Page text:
After an incredible day yesterday in Mike McCarey’s Eiffel Tower class, I returned this morning anxious to start my second class with him. This class is a two-day structures class. Mike is known for his sculpted, 3-dimensional masterpieces which is why he is one of my favorite decorators. I love making cakes that people look at and say “That’s a cake?!” The problem with these types of cakes is that there is a lot of thinking and work that must be done before you even start baking. If you don’t have a strong solid structure in place you are likely to end up with a cake disaster. I have experienced a few of these myself so I was anxious to learn from the best how to keep my cakes standing and in one piece.
I walked in this morning and saw this waiting for us.
You know a class is going to be good when there are power tools in the room.
We spent the morning listening to Mike instruct us on different building materials, tools and the physics of cake.
He showed us how he constructed many of his cakes…
and put together sample structures for us.
After taking pages and pages of notes, lots of photos and trying to absorb this wealth of information, it was our turn to get to work.
Once again our work stations were stocked with everything we needed.
Our project for this class is constructing a 3-dimensional Big Bird cake so today’s work was to build the structure for Big Bird’s body. We used our building pieces and tools to create an internal bone structure for the Sesame Street icon.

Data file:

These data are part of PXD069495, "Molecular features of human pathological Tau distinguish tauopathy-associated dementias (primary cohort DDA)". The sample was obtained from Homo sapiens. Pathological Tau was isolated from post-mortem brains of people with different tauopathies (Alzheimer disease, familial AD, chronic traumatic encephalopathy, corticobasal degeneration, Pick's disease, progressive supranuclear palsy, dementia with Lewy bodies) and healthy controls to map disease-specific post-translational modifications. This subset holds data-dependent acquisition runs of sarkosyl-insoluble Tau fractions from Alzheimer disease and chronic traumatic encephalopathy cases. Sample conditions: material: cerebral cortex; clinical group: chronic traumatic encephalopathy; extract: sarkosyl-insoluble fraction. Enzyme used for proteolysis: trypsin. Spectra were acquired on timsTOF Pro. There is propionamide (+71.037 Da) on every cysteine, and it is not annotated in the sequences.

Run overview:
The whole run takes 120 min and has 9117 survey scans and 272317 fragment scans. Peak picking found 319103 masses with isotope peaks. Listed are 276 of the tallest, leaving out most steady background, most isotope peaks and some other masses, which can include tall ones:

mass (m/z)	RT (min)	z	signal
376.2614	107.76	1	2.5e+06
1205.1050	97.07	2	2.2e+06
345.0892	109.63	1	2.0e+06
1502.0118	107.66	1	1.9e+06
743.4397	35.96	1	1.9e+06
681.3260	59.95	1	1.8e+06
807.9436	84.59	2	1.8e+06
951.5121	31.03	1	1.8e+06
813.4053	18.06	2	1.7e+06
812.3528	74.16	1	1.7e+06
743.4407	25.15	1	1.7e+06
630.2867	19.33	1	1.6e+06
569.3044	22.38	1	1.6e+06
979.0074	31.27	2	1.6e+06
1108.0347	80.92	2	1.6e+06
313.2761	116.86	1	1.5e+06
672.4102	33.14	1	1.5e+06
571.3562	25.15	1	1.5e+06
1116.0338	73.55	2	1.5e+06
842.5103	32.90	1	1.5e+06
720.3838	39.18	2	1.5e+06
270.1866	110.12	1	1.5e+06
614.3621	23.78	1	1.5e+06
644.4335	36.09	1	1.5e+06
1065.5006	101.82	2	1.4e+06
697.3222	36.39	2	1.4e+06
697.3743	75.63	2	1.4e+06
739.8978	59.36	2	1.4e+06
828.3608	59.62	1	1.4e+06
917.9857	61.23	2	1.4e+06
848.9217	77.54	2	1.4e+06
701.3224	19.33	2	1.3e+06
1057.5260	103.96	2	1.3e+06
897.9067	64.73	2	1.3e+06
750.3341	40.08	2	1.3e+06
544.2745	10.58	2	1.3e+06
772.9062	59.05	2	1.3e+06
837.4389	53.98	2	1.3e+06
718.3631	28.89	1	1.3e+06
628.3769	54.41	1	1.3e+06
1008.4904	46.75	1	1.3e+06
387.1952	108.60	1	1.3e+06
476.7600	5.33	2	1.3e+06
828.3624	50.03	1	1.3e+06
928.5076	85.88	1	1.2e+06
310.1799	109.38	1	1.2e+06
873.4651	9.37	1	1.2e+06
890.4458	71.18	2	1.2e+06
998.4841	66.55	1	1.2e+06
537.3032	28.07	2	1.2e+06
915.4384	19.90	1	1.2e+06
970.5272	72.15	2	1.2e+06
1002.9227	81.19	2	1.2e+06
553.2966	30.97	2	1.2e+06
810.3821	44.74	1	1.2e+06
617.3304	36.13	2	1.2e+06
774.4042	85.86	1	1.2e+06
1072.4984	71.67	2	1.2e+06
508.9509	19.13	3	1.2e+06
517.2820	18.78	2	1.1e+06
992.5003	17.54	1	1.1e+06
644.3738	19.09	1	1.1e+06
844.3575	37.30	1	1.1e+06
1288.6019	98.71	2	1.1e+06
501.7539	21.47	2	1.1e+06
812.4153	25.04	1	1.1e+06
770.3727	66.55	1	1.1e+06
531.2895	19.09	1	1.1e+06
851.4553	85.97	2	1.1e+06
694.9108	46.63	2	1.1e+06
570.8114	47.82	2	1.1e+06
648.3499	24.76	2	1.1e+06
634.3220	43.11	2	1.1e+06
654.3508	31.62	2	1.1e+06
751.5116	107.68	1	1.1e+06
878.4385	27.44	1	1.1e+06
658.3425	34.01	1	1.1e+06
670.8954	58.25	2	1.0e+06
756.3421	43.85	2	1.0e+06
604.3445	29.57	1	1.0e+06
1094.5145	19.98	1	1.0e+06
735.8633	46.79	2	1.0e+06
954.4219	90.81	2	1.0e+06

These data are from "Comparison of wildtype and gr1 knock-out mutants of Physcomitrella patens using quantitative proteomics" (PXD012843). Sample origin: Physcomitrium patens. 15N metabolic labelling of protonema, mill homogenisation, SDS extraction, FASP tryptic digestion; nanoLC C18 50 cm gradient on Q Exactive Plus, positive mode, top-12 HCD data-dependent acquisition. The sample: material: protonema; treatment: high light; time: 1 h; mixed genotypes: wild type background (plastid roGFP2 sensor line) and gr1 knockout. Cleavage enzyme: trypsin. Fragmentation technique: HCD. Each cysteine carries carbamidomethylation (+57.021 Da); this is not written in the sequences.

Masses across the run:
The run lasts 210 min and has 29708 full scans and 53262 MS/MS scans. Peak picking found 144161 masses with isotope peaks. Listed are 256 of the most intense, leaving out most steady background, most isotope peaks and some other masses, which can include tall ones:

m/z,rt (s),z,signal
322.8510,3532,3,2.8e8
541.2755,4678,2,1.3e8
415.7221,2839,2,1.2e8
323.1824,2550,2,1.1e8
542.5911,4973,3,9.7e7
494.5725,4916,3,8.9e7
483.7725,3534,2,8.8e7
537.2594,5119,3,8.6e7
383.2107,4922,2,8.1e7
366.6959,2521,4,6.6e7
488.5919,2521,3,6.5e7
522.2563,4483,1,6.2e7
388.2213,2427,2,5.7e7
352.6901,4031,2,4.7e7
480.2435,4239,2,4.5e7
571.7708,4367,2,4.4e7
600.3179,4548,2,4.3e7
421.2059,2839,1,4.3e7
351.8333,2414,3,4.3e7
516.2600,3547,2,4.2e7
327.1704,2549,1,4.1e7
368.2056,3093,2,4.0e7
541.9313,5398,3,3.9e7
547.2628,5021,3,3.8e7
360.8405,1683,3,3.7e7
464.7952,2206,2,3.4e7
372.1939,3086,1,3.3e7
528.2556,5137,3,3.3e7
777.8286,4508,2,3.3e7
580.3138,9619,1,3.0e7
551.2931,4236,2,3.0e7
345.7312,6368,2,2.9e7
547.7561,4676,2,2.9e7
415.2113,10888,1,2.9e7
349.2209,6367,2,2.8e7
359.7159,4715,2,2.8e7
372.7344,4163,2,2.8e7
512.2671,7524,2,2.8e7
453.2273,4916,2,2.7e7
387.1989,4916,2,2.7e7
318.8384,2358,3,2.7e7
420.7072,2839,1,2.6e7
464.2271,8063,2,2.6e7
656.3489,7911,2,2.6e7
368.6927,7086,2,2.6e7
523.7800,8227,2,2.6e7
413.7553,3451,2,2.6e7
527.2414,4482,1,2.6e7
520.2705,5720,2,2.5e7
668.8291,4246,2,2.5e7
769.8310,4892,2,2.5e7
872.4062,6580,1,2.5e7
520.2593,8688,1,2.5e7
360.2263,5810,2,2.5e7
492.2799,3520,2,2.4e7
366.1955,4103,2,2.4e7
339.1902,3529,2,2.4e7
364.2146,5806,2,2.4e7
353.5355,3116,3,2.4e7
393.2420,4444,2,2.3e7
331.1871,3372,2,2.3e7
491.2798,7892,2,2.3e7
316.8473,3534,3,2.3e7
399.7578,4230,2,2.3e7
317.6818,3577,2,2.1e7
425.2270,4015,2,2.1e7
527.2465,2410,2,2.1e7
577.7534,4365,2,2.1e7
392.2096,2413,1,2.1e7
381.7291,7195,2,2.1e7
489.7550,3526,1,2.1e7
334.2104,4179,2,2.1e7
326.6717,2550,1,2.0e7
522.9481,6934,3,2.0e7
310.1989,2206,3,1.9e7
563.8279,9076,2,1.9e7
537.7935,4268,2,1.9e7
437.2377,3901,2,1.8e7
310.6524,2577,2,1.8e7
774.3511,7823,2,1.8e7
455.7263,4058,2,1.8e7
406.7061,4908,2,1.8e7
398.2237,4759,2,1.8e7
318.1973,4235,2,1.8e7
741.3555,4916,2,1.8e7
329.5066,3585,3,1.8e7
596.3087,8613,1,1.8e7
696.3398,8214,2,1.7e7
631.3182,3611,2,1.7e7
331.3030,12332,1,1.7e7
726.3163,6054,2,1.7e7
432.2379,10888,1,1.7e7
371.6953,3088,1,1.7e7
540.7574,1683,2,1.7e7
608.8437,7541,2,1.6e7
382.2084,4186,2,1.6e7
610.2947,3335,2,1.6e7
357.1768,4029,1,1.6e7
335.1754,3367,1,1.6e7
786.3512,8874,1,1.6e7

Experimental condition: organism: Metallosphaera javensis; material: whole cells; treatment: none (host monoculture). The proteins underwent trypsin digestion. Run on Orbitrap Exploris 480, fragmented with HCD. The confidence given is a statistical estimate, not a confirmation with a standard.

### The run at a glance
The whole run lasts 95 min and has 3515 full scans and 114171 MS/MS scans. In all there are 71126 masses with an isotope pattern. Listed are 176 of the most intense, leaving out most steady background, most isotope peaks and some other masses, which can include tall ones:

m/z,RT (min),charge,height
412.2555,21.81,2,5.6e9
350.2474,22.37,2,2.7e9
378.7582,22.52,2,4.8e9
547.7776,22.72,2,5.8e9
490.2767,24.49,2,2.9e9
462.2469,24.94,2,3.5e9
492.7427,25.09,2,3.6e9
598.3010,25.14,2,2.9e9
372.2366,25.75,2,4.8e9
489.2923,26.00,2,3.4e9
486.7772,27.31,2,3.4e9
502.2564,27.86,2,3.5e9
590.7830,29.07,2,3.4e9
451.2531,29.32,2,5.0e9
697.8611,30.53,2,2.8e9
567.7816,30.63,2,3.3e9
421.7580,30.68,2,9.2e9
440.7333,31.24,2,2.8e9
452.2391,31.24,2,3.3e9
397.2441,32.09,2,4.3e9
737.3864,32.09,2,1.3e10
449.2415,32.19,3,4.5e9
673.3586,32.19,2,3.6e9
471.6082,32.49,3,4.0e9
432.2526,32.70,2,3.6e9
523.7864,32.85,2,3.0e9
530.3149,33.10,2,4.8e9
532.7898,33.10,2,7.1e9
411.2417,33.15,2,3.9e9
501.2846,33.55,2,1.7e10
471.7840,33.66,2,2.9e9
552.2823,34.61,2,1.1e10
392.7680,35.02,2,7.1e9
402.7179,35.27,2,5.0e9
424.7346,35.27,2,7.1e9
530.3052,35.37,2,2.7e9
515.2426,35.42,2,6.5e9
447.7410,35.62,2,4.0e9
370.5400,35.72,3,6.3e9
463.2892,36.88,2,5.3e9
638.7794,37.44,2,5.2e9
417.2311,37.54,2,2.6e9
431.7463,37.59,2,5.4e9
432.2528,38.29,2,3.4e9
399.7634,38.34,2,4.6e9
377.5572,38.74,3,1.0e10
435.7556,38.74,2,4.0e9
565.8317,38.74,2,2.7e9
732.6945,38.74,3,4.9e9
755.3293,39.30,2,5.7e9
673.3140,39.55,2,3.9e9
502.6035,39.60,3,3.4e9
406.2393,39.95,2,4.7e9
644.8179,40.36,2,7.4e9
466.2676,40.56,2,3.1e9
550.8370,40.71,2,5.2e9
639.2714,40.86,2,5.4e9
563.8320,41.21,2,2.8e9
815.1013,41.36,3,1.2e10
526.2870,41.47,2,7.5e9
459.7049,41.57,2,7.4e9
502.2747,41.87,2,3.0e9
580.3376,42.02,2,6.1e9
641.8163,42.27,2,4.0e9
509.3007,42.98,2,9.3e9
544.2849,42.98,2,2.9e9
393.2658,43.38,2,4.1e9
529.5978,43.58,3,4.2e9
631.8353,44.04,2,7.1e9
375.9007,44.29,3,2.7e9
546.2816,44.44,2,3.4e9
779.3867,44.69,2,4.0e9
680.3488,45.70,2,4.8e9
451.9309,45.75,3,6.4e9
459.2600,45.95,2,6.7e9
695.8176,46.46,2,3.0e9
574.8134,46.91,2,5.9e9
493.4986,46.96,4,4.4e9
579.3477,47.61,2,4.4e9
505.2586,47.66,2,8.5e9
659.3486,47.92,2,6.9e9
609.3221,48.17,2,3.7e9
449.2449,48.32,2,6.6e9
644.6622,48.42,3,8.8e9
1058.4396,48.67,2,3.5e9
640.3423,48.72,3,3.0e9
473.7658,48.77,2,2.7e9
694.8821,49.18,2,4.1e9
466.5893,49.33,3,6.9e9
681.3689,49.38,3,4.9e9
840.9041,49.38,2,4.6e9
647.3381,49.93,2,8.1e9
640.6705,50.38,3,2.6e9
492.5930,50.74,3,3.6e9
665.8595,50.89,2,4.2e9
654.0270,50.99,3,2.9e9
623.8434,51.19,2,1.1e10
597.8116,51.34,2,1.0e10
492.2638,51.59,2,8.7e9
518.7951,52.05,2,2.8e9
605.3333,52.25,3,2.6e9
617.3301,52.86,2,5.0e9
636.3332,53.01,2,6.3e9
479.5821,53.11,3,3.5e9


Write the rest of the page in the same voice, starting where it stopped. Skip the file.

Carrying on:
This is what Big Bird looks like without his skin. Don’t you love his beak?
Once our stands were complete, and checked for sturdiness, Mike explained the process of stacking cake around such a complicated structure.
Back to my workstation I went and stacked cakes until they filled out my framework.
We finished up the day by shaping body parts and feathers out of modeling chocolate.
Here are some arms and beak pieces.
Tomorrow we will carve our birds then bring them to life. As for now, I am exhausted after this tremendously fun and informative day so I am ready for some shut eye.
Until tomorrow, God Bless and Sweet Dreams.
How can all of those materials be food safe? Just curious. Thanks.
Hi Bridget, thanks for reading my blog. That is a great question. Mike told us that if you are worried about structures being food safe you can paint them with non-toxic paint to seal them off. He recommended the brand Mythic. I have not tried that yet but, in the past, I have just wrapped aluminum foil or plastic wrap around supports that I was a little uncertain about. The paint is probably a better way to go though since the foil or plastic wrap can get in the way when you are trying to slice and serve the cake. I hope that answers your question.
Hey, if you don’t mind me asking what did you guys use on the big bird structure at the bottom of the face (the rounded bottom part). Also I see that bottom of the body is also rounded off what is used there? It looks like modeling chocolate or maybe rice krispy treats? I hope my question makes sense 🙂
Hi Sara, as I recall, we used modeling chocolate for the rounded bottoms (it’s been a few years but I believe that was what it was, Ha!) With other cake structures I’ve done I usually use modeling chocolate, unless it is really large, then I use RKT. Hope that helps.